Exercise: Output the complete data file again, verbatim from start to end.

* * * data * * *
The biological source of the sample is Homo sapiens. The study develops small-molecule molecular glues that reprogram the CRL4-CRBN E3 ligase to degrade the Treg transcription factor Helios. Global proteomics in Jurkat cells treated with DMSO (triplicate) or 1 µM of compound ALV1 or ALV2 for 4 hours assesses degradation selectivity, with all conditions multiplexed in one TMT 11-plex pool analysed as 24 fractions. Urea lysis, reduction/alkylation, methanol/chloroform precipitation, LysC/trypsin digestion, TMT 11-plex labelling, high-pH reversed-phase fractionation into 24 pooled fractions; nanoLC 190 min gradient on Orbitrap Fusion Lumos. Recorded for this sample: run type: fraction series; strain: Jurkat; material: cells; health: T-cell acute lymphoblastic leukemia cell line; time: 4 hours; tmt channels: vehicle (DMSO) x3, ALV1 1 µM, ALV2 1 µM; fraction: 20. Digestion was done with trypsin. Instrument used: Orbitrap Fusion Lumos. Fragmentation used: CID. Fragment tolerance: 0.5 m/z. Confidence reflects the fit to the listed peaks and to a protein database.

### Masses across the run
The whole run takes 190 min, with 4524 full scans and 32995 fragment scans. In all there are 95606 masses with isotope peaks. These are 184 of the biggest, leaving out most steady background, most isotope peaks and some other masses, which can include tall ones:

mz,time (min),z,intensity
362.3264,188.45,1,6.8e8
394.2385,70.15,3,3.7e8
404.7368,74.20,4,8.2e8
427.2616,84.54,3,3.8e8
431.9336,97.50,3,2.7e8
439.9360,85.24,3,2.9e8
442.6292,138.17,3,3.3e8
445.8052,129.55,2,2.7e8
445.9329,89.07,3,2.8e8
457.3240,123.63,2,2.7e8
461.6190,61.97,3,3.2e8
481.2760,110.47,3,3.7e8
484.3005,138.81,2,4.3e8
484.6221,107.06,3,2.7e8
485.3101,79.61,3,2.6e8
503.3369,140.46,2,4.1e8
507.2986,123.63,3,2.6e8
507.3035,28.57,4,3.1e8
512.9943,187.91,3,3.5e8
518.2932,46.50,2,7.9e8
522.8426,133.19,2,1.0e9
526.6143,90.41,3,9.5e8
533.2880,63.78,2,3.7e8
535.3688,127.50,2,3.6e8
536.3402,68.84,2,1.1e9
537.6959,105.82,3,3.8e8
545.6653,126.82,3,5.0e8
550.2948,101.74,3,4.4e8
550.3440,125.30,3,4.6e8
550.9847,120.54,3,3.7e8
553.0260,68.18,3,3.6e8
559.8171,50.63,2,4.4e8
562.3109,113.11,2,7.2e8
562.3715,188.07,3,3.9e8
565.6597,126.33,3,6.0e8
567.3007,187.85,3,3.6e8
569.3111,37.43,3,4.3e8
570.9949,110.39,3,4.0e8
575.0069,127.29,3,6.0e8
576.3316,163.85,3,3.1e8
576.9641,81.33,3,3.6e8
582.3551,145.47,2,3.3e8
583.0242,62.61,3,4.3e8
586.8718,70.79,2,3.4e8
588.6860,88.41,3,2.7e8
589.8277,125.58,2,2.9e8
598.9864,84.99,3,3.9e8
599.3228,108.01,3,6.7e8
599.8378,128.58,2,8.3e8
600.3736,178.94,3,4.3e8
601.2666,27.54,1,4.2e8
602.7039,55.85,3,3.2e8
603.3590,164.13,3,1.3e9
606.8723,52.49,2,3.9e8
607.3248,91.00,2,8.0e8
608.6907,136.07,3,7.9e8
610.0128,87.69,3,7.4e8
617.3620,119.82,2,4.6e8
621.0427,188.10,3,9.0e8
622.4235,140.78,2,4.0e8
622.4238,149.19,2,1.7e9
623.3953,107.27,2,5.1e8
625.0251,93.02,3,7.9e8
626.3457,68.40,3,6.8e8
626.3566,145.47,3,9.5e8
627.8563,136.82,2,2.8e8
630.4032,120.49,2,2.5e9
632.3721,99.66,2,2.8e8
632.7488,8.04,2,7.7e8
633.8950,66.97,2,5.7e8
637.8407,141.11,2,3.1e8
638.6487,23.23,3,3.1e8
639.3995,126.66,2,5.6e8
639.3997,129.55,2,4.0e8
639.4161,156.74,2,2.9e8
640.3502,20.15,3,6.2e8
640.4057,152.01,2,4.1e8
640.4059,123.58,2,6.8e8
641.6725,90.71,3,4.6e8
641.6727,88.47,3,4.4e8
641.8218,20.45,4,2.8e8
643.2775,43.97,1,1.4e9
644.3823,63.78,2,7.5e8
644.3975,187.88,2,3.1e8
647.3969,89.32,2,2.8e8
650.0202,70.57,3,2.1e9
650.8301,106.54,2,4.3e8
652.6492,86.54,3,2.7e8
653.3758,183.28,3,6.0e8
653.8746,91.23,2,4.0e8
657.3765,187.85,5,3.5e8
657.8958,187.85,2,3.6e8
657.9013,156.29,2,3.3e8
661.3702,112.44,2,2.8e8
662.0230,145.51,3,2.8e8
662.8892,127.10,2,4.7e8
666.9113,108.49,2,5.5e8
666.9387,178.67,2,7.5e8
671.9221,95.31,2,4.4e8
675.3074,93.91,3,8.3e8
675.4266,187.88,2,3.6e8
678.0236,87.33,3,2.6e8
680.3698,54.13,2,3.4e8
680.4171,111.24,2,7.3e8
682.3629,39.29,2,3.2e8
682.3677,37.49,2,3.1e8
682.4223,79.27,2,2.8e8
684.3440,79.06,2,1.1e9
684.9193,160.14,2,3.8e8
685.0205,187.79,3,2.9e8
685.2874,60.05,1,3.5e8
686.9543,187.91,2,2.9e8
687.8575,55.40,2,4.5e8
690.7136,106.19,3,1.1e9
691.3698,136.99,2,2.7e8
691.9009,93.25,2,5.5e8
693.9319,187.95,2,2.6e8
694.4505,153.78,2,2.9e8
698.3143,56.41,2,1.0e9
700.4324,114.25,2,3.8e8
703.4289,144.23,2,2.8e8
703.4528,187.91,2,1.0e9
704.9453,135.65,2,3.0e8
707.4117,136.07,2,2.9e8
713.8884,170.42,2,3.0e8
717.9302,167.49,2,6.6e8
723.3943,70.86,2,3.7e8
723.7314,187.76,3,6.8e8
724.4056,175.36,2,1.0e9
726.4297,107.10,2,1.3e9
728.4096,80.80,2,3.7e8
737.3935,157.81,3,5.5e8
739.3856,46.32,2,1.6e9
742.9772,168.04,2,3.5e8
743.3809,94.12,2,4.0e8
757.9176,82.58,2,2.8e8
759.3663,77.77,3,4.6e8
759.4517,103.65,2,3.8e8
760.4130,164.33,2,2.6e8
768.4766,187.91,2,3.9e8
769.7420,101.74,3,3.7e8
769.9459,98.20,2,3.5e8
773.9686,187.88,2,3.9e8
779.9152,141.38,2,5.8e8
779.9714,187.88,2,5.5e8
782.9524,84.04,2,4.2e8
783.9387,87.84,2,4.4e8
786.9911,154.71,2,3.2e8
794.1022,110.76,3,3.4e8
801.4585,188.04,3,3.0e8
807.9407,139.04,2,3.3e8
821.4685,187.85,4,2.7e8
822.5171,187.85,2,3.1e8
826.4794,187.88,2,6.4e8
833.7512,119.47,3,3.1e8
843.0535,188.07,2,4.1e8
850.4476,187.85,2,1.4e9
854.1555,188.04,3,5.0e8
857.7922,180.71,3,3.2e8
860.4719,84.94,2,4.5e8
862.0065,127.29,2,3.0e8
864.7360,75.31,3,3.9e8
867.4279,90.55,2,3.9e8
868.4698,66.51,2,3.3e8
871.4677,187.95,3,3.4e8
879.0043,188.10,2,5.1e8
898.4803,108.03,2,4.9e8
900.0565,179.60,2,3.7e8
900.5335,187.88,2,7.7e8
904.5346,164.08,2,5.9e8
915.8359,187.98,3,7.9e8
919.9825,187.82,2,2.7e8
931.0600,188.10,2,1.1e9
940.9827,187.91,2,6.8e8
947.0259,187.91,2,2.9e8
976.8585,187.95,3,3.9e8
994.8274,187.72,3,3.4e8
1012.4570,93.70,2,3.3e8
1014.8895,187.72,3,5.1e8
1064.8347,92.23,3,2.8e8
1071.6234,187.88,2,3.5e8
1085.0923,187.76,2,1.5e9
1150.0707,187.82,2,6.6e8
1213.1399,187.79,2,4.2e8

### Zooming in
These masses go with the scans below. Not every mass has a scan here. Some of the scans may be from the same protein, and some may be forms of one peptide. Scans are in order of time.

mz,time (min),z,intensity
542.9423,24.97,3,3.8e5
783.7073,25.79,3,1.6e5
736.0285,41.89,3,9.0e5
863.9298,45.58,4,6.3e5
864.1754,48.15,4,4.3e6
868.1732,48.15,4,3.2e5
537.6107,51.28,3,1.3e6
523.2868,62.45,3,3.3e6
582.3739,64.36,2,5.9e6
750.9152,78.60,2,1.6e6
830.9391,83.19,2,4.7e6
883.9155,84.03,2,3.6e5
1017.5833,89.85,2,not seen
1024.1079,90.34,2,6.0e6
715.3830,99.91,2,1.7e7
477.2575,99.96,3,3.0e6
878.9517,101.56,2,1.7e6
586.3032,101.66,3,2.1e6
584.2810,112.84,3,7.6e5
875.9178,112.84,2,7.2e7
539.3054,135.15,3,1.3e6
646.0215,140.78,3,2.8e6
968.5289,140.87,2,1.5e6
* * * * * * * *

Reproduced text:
The biological source of the sample is Homo sapiens. The study develops small-molecule molecular glues that reprogram the CRL4-CRBN E3 ligase to degrade the Treg transcription factor Helios. Global proteomics in Jurkat cells treated with DMSO (triplicate) or 1 µM of compound ALV1 or ALV2 for 4 hours assesses degradation selectivity, with all conditions multiplexed in one TMT 11-plex pool analysed as 24 fractions. Urea lysis, reduction/alkylation, methanol/chloroform precipitation, LysC/trypsin digestion, TMT 11-plex labelling, high-pH reversed-phase fractionation into 24 pooled fractions; nanoLC 190 min gradient on Orbitrap Fusion Lumos. Recorded for this sample: run type: fraction series; strain: Jurkat; material: cells; health: T-cell acute lymphoblastic leukemia cell line; time: 4 hours; tmt channels: vehicle (DMSO) x3, ALV1 1 µM, ALV2 1 µM; fraction: 20. Digestion was done with trypsin. Instrument used: Orbitrap Fusion Lumos. Fragmentation used: CID. Fragment tolerance: 0.5 m/z. Confidence reflects the fit to the listed peaks and to a protein database.

### Masses across the run
The whole run takes 190 min, with 4524 full scans and 32995 fragment scans. In all there are 95606 masses with isotope peaks. These are 184 of the biggest, leaving out most steady background, most isotope peaks and some other masses, which can include tall ones:

mz,time (min),z,intensity
362.3264,188.45,1,6.8e8
394.2385,70.15,3,3.7e8
404.7368,74.20,4,8.2e8
427.2616,84.54,3,3.8e8
431.9336,97.50,3,2.7e8
439.9360,85.24,3,2.9e8
442.6292,138.17,3,3.3e8
445.8052,129.55,2,2.7e8
445.9329,89.07,3,2.8e8
457.3240,123.63,2,2.7e8
461.6190,61.97,3,3.2e8
481.2760,110.47,3,3.7e8
484.3005,138.81,2,4.3e8
484.6221,107.06,3,2.7e8
485.3101,79.61,3,2.6e8
503.3369,140.46,2,4.1e8
507.2986,123.63,3,2.6e8
507.3035,28.57,4,3.1e8
512.9943,187.91,3,3.5e8
518.2932,46.50,2,7.9e8
522.8426,133.19,2,1.0e9
526.6143,90.41,3,9.5e8
533.2880,63.78,2,3.7e8
535.3688,127.50,2,3.6e8
536.3402,68.84,2,1.1e9
537.6959,105.82,3,3.8e8
545.6653,126.82,3,5.0e8
550.2948,101.74,3,4.4e8
550.3440,125.30,3,4.6e8
550.9847,120.54,3,3.7e8
553.0260,68.18,3,3.6e8
559.8171,50.63,2,4.4e8
562.3109,113.11,2,7.2e8
562.3715,188.07,3,3.9e8
565.6597,126.33,3,6.0e8
567.3007,187.85,3,3.6e8
569.3111,37.43,3,4.3e8
570.9949,110.39,3,4.0e8
575.0069,127.29,3,6.0e8
576.3316,163.85,3,3.1e8
576.9641,81.33,3,3.6e8
582.3551,145.47,2,3.3e8
583.0242,62.61,3,4.3e8
586.8718,70.79,2,3.4e8
588.6860,88.41,3,2.7e8
589.8277,125.58,2,2.9e8
598.9864,84.99,3,3.9e8
599.3228,108.01,3,6.7e8
599.8378,128.58,2,8.3e8
600.3736,178.94,3,4.3e8
601.2666,27.54,1,4.2e8
602.7039,55.85,3,3.2e8
603.3590,164.13,3,1.3e9
606.8723,52.49,2,3.9e8
607.3248,91.00,2,8.0e8
608.6907,136.07,3,7.9e8
610.0128,87.69,3,7.4e8
617.3620,119.82,2,4.6e8
621.0427,188.10,3,9.0e8
622.4235,140.78,2,4.0e8
622.4238,149.19,2,1.7e9
623.3953,107.27,2,5.1e8
625.0251,93.02,3,7.9e8
626.3457,68.40,3,6.8e8
626.3566,145.47,3,9.5e8
627.8563,136.82,2,2.8e8
630.4032,120.49,2,2.5e9
632.3721,99.66,2,2.8e8
632.7488,8.04,2,7.7e8
633.8950,66.97,2,5.7e8
637.8407,141.11,2,3.1e8
638.6487,23.23,3,3.1e8
639.3995,126.66,2,5.6e8
639.3997,129.55,2,4.0e8
639.4161,156.74,2,2.9e8
640.3502,20.15,3,6.2e8
640.4057,152.01,2,4.1e8
640.4059,123.58,2,6.8e8
641.6725,90.71,3,4.6e8
641.6727,88.47,3,4.4e8
641.8218,20.45,4,2.8e8
643.2775,43.97,1,1.4e9
644.3823,63.78,2,7.5e8
644.3975,187.88,2,3.1e8
647.3969,89.32,2,2.8e8
650.0202,70.57,3,2.1e9
650.8301,106.54,2,4.3e8
652.6492,86.54,3,2.7e8
653.3758,183.28,3,6.0e8
653.8746,91.23,2,4.0e8
657.3765,187.85,5,3.5e8
657.8958,187.85,2,3.6e8
657.9013,156.29,2,3.3e8
661.3702,112.44,2,2.8e8
662.0230,145.51,3,2.8e8
662.8892,127.10,2,4.7e8
666.9113,108.49,2,5.5e8
666.9387,178.67,2,7.5e8
671.9221,95.31,2,4.4e8
675.3074,93.91,3,8.3e8
675.4266,187.88,2,3.6e8
678.0236,87.33,3,2.6e8
680.3698,54.13,2,3.4e8
680.4171,111.24,2,7.3e8
682.3629,39.29,2,3.2e8
682.3677,37.49,2,3.1e8
682.4223,79.27,2,2.8e8
684.3440,79.06,2,1.1e9
684.9193,160.14,2,3.8e8
685.0205,187.79,3,2.9e8
685.2874,60.05,1,3.5e8
686.9543,187.91,2,2.9e8
687.8575,55.40,2,4.5e8
690.7136,106.19,3,1.1e9
691.3698,136.99,2,2.7e8
691.9009,93.25,2,5.5e8
693.9319,187.95,2,2.6e8
694.4505,153.78,2,2.9e8
698.3143,56.41,2,1.0e9
700.4324,114.25,2,3.8e8
703.4289,144.23,2,2.8e8
703.4528,187.91,2,1.0e9
704.9453,135.65,2,3.0e8
707.4117,136.07,2,2.9e8
713.8884,170.42,2,3.0e8
717.9302,167.49,2,6.6e8
723.3943,70.86,2,3.7e8
723.7314,187.76,3,6.8e8
724.4056,175.36,2,1.0e9
726.4297,107.10,2,1.3e9
728.4096,80.80,2,3.7e8
737.3935,157.81,3,5.5e8
739.3856,46.32,2,1.6e9
742.9772,168.04,2,3.5e8
743.3809,94.12,2,4.0e8
757.9176,82.58,2,2.8e8
759.3663,77.77,3,4.6e8
759.4517,103.65,2,3.8e8
760.4130,164.33,2,2.6e8
768.4766,187.91,2,3.9e8
769.7420,101.74,3,3.7e8
769.9459,98.20,2,3.5e8
773.9686,187.88,2,3.9e8
779.9152,141.38,2,5.8e8
779.9714,187.88,2,5.5e8
782.9524,84.04,2,4.2e8
783.9387,87.84,2,4.4e8
786.9911,154.71,2,3.2e8
794.1022,110.76,3,3.4e8
801.4585,188.04,3,3.0e8
807.9407,139.04,2,3.3e8
821.4685,187.85,4,2.7e8
822.5171,187.85,2,3.1e8
826.4794,187.88,2,6.4e8
833.7512,119.47,3,3.1e8
843.0535,188.07,2,4.1e8
850.4476,187.85,2,1.4e9
854.1555,188.04,3,5.0e8
857.7922,180.71,3,3.2e8
860.4719,84.94,2,4.5e8
862.0065,127.29,2,3.0e8
864.7360,75.31,3,3.9e8
867.4279,90.55,2,3.9e8
868.4698,66.51,2,3.3e8
871.4677,187.95,3,3.4e8
879.0043,188.10,2,5.1e8
898.4803,108.03,2,4.9e8
900.0565,179.60,2,3.7e8
900.5335,187.88,2,7.7e8
904.5346,164.08,2,5.9e8
915.8359,187.98,3,7.9e8
919.9825,187.82,2,2.7e8
931.0600,188.10,2,1.1e9
940.9827,187.91,2,6.8e8
947.0259,187.91,2,2.9e8
976.8585,187.95,3,3.9e8
994.8274,187.72,3,3.4e8
1012.4570,93.70,2,3.3e8
1014.8895,187.72,3,5.1e8
1064.8347,92.23,3,2.8e8
1071.6234,187.88,2,3.5e8
1085.0923,187.76,2,1.5e9
1150.0707,187.82,2,6.6e8
1213.1399,187.79,2,4.2e8

### Zooming in
These masses go with the scans below. Not every mass has a scan here. Some of the scans may be from the same protein, and some may be forms of one peptide. Scans are in order of time.

mz,time (min),z,intensity
542.9423,24.97,3,3.8e5
783.7073,25.79,3,1.6e5
736.0285,41.89,3,9.0e5
863.9298,45.58,4,6.3e5
864.1754,48.15,4,4.3e6
868.1732,48.15,4,3.2e5
537.6107,51.28,3,1.3e6
523.2868,62.45,3,3.3e6
582.3739,64.36,2,5.9e6
750.9152,78.60,2,1.6e6
830.9391,83.19,2,4.7e6
883.9155,84.03,2,3.6e5
1017.5833,89.85,2,not seen
1024.1079,90.34,2,6.0e6
715.3830,99.91,2,1.7e7
477.2575,99.96,3,3.0e6
878.9517,101.56,2,1.7e6
586.3032,101.66,3,2.1e6
584.2810,112.84,3,7.6e5
875.9178,112.84,2,7.2e7
539.3054,135.15,3,1.3e6
646.0215,140.78,3,2.8e6
968.5289,140.87,2,1.5e6